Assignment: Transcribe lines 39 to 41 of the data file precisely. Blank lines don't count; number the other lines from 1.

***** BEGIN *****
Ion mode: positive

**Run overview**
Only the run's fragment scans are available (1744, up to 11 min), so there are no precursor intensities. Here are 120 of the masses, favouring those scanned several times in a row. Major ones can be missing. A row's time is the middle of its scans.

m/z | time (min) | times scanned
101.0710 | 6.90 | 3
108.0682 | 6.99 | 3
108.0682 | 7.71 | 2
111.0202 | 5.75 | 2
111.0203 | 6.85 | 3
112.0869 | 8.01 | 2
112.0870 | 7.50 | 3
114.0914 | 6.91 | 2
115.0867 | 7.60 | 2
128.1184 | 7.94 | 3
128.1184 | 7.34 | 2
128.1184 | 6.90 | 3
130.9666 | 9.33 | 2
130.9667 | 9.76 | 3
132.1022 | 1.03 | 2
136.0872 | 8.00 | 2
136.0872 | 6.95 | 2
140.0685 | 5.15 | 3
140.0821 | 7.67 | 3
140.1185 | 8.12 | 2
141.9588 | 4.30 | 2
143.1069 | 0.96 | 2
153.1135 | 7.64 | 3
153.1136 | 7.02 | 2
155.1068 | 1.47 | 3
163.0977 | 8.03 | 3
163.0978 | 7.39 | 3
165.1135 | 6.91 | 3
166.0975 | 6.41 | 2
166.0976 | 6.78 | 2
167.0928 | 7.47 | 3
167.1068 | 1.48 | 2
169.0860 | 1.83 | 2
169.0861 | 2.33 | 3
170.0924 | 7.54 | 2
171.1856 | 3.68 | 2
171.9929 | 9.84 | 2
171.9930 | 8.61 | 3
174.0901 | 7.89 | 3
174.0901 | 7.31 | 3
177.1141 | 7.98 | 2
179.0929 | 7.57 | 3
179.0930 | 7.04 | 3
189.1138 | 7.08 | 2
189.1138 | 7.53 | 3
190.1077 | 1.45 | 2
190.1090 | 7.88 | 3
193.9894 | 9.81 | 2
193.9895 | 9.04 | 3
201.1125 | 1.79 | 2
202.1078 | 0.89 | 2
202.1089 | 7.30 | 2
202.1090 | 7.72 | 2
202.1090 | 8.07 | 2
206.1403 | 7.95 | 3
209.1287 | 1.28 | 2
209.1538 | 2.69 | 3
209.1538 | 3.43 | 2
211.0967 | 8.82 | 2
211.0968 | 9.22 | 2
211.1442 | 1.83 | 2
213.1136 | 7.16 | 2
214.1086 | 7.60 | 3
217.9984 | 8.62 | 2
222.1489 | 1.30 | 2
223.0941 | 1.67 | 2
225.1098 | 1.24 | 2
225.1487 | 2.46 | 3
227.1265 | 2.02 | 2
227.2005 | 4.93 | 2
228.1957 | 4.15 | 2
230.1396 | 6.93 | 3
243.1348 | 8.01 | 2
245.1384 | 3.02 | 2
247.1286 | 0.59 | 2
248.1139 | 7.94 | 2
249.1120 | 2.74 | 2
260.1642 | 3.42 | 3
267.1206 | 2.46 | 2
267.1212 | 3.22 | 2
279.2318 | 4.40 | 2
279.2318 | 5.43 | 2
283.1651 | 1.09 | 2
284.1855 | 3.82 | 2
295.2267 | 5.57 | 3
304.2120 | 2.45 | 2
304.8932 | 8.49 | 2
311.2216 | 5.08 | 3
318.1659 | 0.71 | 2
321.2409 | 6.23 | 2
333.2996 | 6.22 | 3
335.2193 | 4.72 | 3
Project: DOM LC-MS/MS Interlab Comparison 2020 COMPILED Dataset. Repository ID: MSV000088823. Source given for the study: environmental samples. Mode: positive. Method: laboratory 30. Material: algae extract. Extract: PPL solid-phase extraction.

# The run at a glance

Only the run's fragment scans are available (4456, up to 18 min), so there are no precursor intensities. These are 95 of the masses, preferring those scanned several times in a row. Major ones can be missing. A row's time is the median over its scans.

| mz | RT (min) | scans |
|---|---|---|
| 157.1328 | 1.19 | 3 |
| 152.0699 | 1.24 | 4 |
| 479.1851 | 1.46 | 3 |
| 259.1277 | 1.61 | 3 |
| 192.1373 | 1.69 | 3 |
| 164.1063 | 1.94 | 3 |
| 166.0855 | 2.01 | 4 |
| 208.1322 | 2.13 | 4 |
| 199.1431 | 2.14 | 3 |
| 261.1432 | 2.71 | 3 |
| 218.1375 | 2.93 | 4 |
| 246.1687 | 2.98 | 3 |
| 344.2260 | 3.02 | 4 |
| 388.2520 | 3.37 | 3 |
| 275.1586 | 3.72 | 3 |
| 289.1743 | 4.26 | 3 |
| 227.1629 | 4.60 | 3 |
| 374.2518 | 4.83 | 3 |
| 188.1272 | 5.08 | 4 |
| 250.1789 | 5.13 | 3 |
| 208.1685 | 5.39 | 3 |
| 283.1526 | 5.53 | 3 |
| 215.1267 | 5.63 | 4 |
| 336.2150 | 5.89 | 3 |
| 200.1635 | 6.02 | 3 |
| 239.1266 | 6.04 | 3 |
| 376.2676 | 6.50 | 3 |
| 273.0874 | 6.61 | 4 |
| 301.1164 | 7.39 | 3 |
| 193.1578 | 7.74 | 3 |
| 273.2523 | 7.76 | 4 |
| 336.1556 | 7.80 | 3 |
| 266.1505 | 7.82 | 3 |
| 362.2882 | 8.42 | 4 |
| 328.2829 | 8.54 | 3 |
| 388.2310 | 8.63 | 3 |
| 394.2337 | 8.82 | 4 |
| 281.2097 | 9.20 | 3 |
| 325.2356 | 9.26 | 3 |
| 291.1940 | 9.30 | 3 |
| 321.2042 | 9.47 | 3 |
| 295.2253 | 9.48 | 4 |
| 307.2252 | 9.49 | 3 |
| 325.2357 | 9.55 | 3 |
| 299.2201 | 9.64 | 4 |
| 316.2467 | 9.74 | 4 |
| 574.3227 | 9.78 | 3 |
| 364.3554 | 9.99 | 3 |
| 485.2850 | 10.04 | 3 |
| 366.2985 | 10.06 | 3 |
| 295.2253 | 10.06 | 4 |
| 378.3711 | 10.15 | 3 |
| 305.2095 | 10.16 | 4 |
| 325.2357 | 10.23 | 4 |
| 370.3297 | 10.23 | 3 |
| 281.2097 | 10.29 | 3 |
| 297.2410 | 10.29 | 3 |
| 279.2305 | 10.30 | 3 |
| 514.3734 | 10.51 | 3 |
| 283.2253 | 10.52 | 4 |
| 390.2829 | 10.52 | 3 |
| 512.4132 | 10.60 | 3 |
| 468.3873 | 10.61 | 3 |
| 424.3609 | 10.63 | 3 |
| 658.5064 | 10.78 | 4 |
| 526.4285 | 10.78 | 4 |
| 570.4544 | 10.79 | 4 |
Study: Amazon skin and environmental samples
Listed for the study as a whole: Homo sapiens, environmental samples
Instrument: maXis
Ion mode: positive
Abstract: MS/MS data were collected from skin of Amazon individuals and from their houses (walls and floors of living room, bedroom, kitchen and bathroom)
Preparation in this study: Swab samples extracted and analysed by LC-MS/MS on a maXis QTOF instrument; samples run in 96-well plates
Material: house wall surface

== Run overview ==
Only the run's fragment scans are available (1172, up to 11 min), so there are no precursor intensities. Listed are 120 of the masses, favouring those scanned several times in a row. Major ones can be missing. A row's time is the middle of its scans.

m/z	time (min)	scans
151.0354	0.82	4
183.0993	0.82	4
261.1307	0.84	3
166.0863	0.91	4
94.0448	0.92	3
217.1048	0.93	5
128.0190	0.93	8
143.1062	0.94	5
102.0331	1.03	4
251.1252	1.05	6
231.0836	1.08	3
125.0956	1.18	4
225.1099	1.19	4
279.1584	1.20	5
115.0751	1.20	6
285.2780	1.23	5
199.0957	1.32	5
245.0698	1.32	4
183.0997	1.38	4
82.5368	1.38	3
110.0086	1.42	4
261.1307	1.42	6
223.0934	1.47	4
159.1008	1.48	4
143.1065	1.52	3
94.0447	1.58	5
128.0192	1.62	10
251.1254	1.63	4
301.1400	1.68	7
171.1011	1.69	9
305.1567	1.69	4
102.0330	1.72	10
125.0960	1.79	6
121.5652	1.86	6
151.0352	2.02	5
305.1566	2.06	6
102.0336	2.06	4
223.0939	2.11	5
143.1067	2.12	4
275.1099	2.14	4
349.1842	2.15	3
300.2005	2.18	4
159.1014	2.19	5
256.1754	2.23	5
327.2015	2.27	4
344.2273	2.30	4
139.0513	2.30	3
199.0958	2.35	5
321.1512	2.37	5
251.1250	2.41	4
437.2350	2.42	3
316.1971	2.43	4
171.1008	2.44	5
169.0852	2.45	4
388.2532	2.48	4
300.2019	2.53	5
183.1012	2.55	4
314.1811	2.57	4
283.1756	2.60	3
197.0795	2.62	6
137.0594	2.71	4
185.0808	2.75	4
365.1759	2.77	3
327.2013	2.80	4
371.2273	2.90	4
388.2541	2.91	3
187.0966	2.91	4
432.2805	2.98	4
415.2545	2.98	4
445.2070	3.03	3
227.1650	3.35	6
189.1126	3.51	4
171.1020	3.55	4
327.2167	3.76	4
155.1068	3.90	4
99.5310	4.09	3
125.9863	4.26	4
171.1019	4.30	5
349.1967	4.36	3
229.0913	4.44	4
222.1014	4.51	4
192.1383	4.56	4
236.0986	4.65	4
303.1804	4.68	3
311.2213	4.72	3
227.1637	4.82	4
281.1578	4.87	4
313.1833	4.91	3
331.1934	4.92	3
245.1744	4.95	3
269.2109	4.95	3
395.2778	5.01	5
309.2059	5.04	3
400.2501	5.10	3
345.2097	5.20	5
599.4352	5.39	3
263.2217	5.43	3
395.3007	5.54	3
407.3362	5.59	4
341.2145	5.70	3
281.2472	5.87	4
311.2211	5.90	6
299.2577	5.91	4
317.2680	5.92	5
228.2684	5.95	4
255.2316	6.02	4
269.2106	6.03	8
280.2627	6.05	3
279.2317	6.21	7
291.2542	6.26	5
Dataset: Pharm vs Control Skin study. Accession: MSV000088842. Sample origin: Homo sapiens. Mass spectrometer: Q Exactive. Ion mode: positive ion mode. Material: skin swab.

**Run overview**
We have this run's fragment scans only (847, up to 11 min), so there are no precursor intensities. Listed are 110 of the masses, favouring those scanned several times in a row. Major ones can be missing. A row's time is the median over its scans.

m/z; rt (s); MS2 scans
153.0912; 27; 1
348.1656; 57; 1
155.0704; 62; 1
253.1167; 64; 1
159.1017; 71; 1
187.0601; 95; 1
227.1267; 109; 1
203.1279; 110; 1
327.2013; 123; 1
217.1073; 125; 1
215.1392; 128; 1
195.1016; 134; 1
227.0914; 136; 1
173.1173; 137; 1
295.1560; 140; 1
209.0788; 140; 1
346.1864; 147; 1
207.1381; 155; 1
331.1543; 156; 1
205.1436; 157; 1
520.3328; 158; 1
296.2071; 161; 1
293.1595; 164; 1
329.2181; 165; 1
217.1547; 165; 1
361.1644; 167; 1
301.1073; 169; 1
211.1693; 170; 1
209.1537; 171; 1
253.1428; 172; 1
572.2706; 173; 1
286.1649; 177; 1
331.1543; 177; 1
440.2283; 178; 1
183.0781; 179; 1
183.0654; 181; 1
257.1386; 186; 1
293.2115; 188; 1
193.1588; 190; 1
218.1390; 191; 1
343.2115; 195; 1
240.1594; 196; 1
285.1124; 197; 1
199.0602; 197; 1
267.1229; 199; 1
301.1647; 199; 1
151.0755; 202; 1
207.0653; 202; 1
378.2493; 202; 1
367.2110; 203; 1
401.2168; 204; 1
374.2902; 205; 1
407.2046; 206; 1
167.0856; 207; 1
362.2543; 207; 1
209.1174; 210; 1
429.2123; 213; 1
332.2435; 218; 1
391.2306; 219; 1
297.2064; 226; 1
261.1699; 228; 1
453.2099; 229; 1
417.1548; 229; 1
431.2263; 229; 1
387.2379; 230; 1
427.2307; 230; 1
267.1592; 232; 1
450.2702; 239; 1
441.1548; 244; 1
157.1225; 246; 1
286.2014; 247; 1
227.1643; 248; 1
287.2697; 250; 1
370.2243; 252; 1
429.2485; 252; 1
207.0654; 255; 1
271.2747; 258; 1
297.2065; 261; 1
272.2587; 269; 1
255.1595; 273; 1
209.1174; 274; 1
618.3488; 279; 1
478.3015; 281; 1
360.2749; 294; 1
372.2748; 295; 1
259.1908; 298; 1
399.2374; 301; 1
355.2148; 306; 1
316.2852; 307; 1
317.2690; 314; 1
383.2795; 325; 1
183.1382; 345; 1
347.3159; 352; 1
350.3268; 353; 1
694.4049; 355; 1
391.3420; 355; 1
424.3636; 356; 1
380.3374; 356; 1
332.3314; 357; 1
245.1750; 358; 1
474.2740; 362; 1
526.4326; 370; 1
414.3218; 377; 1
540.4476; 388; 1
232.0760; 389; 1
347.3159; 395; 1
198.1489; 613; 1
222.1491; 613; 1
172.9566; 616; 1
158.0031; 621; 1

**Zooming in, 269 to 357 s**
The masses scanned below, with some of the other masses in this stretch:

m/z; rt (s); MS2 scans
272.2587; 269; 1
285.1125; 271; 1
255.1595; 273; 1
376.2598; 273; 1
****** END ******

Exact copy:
170.0924 | 7.54 | 2
171.1856 | 3.68 | 2
171.9929 | 9.84 | 2